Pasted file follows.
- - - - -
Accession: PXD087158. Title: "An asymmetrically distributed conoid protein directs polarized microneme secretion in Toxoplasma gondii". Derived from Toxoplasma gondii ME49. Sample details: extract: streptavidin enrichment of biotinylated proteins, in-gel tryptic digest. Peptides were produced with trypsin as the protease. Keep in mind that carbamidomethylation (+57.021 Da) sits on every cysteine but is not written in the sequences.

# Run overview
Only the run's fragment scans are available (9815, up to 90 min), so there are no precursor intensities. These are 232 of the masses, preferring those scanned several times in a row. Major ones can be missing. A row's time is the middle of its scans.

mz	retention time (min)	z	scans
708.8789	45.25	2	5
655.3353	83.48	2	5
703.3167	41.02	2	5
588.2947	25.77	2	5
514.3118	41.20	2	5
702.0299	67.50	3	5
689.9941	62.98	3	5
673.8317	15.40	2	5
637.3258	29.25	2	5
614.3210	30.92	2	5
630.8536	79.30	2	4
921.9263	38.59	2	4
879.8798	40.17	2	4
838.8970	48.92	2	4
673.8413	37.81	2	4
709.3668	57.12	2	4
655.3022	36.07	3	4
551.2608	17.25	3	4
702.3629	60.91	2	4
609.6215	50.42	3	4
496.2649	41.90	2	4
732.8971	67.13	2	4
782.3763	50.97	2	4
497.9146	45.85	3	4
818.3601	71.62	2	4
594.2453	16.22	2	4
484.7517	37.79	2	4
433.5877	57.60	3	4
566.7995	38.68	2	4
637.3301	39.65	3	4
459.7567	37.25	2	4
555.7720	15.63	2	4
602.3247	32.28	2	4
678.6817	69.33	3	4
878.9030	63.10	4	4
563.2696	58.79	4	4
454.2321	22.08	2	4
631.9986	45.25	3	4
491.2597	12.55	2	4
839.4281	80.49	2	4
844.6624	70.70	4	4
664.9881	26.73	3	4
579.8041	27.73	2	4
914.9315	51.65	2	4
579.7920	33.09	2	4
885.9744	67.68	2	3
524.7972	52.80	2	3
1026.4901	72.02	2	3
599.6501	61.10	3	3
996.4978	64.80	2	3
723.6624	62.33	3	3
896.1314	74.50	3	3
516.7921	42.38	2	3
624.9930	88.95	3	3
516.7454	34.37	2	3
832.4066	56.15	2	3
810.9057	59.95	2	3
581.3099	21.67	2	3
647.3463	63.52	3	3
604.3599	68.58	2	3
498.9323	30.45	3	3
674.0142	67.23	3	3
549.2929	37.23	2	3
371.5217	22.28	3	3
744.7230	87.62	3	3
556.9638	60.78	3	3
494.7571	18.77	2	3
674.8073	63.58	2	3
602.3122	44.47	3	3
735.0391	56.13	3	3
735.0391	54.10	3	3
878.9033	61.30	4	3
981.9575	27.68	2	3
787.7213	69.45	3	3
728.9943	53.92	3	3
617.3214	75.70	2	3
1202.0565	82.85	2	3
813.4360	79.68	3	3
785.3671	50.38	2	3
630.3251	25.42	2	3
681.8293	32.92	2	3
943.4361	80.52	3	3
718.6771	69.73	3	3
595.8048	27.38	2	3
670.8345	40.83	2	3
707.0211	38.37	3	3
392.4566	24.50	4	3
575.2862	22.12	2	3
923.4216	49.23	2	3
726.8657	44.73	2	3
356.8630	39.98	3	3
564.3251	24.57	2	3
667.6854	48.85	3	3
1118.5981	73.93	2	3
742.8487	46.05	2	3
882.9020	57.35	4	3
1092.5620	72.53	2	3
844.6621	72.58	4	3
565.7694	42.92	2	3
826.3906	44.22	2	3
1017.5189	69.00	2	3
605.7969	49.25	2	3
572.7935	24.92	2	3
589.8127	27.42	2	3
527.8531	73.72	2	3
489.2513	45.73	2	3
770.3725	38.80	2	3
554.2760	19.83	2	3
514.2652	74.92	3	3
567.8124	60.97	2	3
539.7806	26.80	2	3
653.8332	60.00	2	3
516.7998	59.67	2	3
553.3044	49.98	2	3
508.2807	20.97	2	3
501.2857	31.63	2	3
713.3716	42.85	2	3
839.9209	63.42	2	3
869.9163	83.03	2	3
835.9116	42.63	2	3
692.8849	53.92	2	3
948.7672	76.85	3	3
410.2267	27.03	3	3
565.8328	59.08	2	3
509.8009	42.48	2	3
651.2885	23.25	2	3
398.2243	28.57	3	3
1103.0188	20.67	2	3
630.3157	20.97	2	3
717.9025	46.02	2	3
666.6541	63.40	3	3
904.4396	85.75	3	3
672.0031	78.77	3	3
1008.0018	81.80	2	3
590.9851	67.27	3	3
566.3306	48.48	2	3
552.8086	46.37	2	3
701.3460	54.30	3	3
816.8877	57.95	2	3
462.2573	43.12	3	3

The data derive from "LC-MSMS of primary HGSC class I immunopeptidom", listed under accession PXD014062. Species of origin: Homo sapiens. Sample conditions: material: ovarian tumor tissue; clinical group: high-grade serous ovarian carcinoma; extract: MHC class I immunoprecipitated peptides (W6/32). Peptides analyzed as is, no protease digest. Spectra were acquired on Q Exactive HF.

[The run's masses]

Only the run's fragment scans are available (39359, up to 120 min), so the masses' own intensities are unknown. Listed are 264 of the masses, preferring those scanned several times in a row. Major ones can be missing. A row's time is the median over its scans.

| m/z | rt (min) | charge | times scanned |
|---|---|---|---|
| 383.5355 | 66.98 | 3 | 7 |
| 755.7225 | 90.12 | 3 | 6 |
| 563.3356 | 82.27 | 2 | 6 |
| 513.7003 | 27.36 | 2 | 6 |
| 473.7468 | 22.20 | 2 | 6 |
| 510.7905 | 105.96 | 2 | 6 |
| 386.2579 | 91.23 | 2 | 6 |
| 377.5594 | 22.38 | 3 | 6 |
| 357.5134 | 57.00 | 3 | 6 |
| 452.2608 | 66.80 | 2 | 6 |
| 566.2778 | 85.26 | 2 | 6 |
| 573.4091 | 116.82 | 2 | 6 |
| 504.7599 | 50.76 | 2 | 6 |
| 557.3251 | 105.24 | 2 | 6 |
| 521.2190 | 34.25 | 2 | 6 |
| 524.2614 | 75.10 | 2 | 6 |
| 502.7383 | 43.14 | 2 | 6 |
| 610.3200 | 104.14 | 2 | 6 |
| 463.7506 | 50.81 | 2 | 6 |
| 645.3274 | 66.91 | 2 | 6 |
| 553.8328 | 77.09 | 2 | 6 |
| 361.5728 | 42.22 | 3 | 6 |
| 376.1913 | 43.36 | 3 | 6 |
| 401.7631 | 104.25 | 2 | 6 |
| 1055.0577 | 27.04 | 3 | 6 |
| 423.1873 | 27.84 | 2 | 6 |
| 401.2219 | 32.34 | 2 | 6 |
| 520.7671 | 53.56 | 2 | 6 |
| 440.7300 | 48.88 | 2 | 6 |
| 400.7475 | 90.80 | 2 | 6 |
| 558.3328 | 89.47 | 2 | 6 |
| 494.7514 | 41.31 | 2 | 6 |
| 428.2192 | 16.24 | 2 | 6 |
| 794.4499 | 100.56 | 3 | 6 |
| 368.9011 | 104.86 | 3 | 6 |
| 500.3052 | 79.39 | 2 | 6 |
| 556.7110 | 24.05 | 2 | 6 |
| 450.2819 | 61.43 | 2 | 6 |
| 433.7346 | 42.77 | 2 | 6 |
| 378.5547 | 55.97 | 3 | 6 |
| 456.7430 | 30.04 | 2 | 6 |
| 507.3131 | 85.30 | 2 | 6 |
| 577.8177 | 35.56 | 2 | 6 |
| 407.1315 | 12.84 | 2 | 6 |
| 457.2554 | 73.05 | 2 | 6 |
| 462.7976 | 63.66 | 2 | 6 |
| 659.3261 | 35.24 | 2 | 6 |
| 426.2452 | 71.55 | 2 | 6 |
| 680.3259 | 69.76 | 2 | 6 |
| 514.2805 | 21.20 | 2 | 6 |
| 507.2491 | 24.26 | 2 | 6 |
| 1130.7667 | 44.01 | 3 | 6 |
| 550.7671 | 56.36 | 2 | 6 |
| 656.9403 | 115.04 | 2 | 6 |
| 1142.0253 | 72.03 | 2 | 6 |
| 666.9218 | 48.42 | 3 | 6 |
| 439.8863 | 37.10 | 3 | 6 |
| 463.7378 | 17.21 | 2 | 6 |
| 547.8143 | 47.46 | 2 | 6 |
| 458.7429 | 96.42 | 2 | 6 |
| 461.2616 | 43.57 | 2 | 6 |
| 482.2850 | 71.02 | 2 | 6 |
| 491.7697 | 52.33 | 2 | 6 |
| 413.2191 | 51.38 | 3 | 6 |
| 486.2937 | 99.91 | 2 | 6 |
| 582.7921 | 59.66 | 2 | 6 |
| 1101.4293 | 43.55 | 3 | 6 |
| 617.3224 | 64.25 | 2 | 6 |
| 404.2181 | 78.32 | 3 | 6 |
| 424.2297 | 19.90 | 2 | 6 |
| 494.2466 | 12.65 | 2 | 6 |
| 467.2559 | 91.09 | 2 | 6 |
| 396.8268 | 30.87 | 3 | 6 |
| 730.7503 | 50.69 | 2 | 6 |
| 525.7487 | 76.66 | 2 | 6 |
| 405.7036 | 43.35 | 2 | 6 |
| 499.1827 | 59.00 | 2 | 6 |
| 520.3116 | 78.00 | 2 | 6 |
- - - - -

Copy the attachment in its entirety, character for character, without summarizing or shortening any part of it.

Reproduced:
Accession: PXD087158. Title: "An asymmetrically distributed conoid protein directs polarized microneme secretion in Toxoplasma gondii". Derived from Toxoplasma gondii ME49. Sample details: extract: streptavidin enrichment of biotinylated proteins, in-gel tryptic digest. Peptides were produced with trypsin as the protease. Keep in mind that carbamidomethylation (+57.021 Da) sits on every cysteine but is not written in the sequences.

# Run overview
Only the run's fragment scans are available (9815, up to 90 min), so there are no precursor intensities. These are 232 of the masses, preferring those scanned several times in a row. Major ones can be missing. A row's time is the middle of its scans.

mz	retention time (min)	z	scans
708.8789	45.25	2	5
655.3353	83.48	2	5
703.3167	41.02	2	5
588.2947	25.77	2	5
514.3118	41.20	2	5
702.0299	67.50	3	5
689.9941	62.98	3	5
673.8317	15.40	2	5
637.3258	29.25	2	5
614.3210	30.92	2	5
630.8536	79.30	2	4
921.9263	38.59	2	4
879.8798	40.17	2	4
838.8970	48.92	2	4
673.8413	37.81	2	4
709.3668	57.12	2	4
655.3022	36.07	3	4
551.2608	17.25	3	4
702.3629	60.91	2	4
609.6215	50.42	3	4
496.2649	41.90	2	4
732.8971	67.13	2	4
782.3763	50.97	2	4
497.9146	45.85	3	4
818.3601	71.62	2	4
594.2453	16.22	2	4
484.7517	37.79	2	4
433.5877	57.60	3	4
566.7995	38.68	2	4
637.3301	39.65	3	4
459.7567	37.25	2	4
555.7720	15.63	2	4
602.3247	32.28	2	4
678.6817	69.33	3	4
878.9030	63.10	4	4
563.2696	58.79	4	4
454.2321	22.08	2	4
631.9986	45.25	3	4
491.2597	12.55	2	4
839.4281	80.49	2	4
844.6624	70.70	4	4
664.9881	26.73	3	4
579.8041	27.73	2	4
914.9315	51.65	2	4
579.7920	33.09	2	4
885.9744	67.68	2	3
524.7972	52.80	2	3
1026.4901	72.02	2	3
599.6501	61.10	3	3
996.4978	64.80	2	3
723.6624	62.33	3	3
896.1314	74.50	3	3
516.7921	42.38	2	3
624.9930	88.95	3	3
516.7454	34.37	2	3
832.4066	56.15	2	3
810.9057	59.95	2	3
581.3099	21.67	2	3
647.3463	63.52	3	3
604.3599	68.58	2	3
498.9323	30.45	3	3
674.0142	67.23	3	3
549.2929	37.23	2	3
371.5217	22.28	3	3
744.7230	87.62	3	3
556.9638	60.78	3	3
494.7571	18.77	2	3
674.8073	63.58	2	3
602.3122	44.47	3	3
735.0391	56.13	3	3
735.0391	54.10	3	3
878.9033	61.30	4	3
981.9575	27.68	2	3
787.7213	69.45	3	3
728.9943	53.92	3	3
617.3214	75.70	2	3
1202.0565	82.85	2	3
813.4360	79.68	3	3
785.3671	50.38	2	3
630.3251	25.42	2	3
681.8293	32.92	2	3
943.4361	80.52	3	3
718.6771	69.73	3	3
595.8048	27.38	2	3
670.8345	40.83	2	3
707.0211	38.37	3	3
392.4566	24.50	4	3
575.2862	22.12	2	3
923.4216	49.23	2	3
726.8657	44.73	2	3
356.8630	39.98	3	3
564.3251	24.57	2	3
667.6854	48.85	3	3
1118.5981	73.93	2	3
742.8487	46.05	2	3
882.9020	57.35	4	3
1092.5620	72.53	2	3
844.6621	72.58	4	3
565.7694	42.92	2	3
826.3906	44.22	2	3
1017.5189	69.00	2	3
605.7969	49.25	2	3
572.7935	24.92	2	3
589.8127	27.42	2	3
527.8531	73.72	2	3
489.2513	45.73	2	3
770.3725	38.80	2	3
554.2760	19.83	2	3
514.2652	74.92	3	3
567.8124	60.97	2	3
539.7806	26.80	2	3
653.8332	60.00	2	3
516.7998	59.67	2	3
553.3044	49.98	2	3
508.2807	20.97	2	3
501.2857	31.63	2	3
713.3716	42.85	2	3
839.9209	63.42	2	3
869.9163	83.03	2	3
835.9116	42.63	2	3
692.8849	53.92	2	3
948.7672	76.85	3	3
410.2267	27.03	3	3
565.8328	59.08	2	3
509.8009	42.48	2	3
651.2885	23.25	2	3
398.2243	28.57	3	3
1103.0188	20.67	2	3
630.3157	20.97	2	3
717.9025	46.02	2	3
666.6541	63.40	3	3
904.4396	85.75	3	3
672.0031	78.77	3	3
1008.0018	81.80	2	3
590.9851	67.27	3	3
566.3306	48.48	2	3
552.8086	46.37	2	3
701.3460	54.30	3	3
816.8877	57.95	2	3
462.2573	43.12	3	3

The data derive from "LC-MSMS of primary HGSC class I immunopeptidom", listed under accession PXD014062. Species of origin: Homo sapiens. Sample conditions: material: ovarian tumor tissue; clinical group: high-grade serous ovarian carcinoma; extract: MHC class I immunoprecipitated peptides (W6/32). Peptides analyzed as is, no protease digest. Spectra were acquired on Q Exactive HF.

[The run's masses]

Only the run's fragment scans are available (39359, up to 120 min), so the masses' own intensities are unknown. Listed are 264 of the masses, preferring those scanned several times in a row. Major ones can be missing. A row's time is the median over its scans.

| m/z | rt (min) | charge | times scanned |
|---|---|---|---|
| 383.5355 | 66.98 | 3 | 7 |
| 755.7225 | 90.12 | 3 | 6 |
| 563.3356 | 82.27 | 2 | 6 |
| 513.7003 | 27.36 | 2 | 6 |
| 473.7468 | 22.20 | 2 | 6 |
| 510.7905 | 105.96 | 2 | 6 |
| 386.2579 | 91.23 | 2 | 6 |
| 377.5594 | 22.38 | 3 | 6 |
| 357.5134 | 57.00 | 3 | 6 |
| 452.2608 | 66.80 | 2 | 6 |
| 566.2778 | 85.26 | 2 | 6 |
| 573.4091 | 116.82 | 2 | 6 |
| 504.7599 | 50.76 | 2 | 6 |
| 557.3251 | 105.24 | 2 | 6 |
| 521.2190 | 34.25 | 2 | 6 |
| 524.2614 | 75.10 | 2 | 6 |
| 502.7383 | 43.14 | 2 | 6 |
| 610.3200 | 104.14 | 2 | 6 |
| 463.7506 | 50.81 | 2 | 6 |
| 645.3274 | 66.91 | 2 | 6 |
| 553.8328 | 77.09 | 2 | 6 |
| 361.5728 | 42.22 | 3 | 6 |
| 376.1913 | 43.36 | 3 | 6 |
| 401.7631 | 104.25 | 2 | 6 |
| 1055.0577 | 27.04 | 3 | 6 |
| 423.1873 | 27.84 | 2 | 6 |
| 401.2219 | 32.34 | 2 | 6 |
| 520.7671 | 53.56 | 2 | 6 |
| 440.7300 | 48.88 | 2 | 6 |
| 400.7475 | 90.80 | 2 | 6 |
| 558.3328 | 89.47 | 2 | 6 |
| 494.7514 | 41.31 | 2 | 6 |
| 428.2192 | 16.24 | 2 | 6 |
| 794.4499 | 100.56 | 3 | 6 |
| 368.9011 | 104.86 | 3 | 6 |
| 500.3052 | 79.39 | 2 | 6 |
| 556.7110 | 24.05 | 2 | 6 |
| 450.2819 | 61.43 | 2 | 6 |
| 433.7346 | 42.77 | 2 | 6 |
| 378.5547 | 55.97 | 3 | 6 |
| 456.7430 | 30.04 | 2 | 6 |
| 507.3131 | 85.30 | 2 | 6 |
| 577.8177 | 35.56 | 2 | 6 |
| 407.1315 | 12.84 | 2 | 6 |
| 457.2554 | 73.05 | 2 | 6 |
| 462.7976 | 63.66 | 2 | 6 |
| 659.3261 | 35.24 | 2 | 6 |
| 426.2452 | 71.55 | 2 | 6 |
| 680.3259 | 69.76 | 2 | 6 |
| 514.2805 | 21.20 | 2 | 6 |
| 507.2491 | 24.26 | 2 | 6 |
| 1130.7667 | 44.01 | 3 | 6 |
| 550.7671 | 56.36 | 2 | 6 |
| 656.9403 | 115.04 | 2 | 6 |
| 1142.0253 | 72.03 | 2 | 6 |
| 666.9218 | 48.42 | 3 | 6 |
| 439.8863 | 37.10 | 3 | 6 |
| 463.7378 | 17.21 | 2 | 6 |
| 547.8143 | 47.46 | 2 | 6 |
| 458.7429 | 96.42 | 2 | 6 |
| 461.2616 | 43.57 | 2 | 6 |
| 482.2850 | 71.02 | 2 | 6 |
| 491.7697 | 52.33 | 2 | 6 |
| 413.2191 | 51.38 | 3 | 6 |
| 486.2937 | 99.91 | 2 | 6 |
| 582.7921 | 59.66 | 2 | 6 |
| 1101.4293 | 43.55 | 3 | 6 |
| 617.3224 | 64.25 | 2 | 6 |
| 404.2181 | 78.32 | 3 | 6 |
| 424.2297 | 19.90 | 2 | 6 |
| 494.2466 | 12.65 | 2 | 6 |
| 467.2559 | 91.09 | 2 | 6 |
| 396.8268 | 30.87 | 3 | 6 |
| 730.7503 | 50.69 | 2 | 6 |
| 525.7487 | 76.66 | 2 | 6 |
| 405.7036 | 43.35 | 2 | 6 |
| 499.1827 | 59.00 | 2 | 6 |
| 520.3116 | 78.00 | 2 | 6 |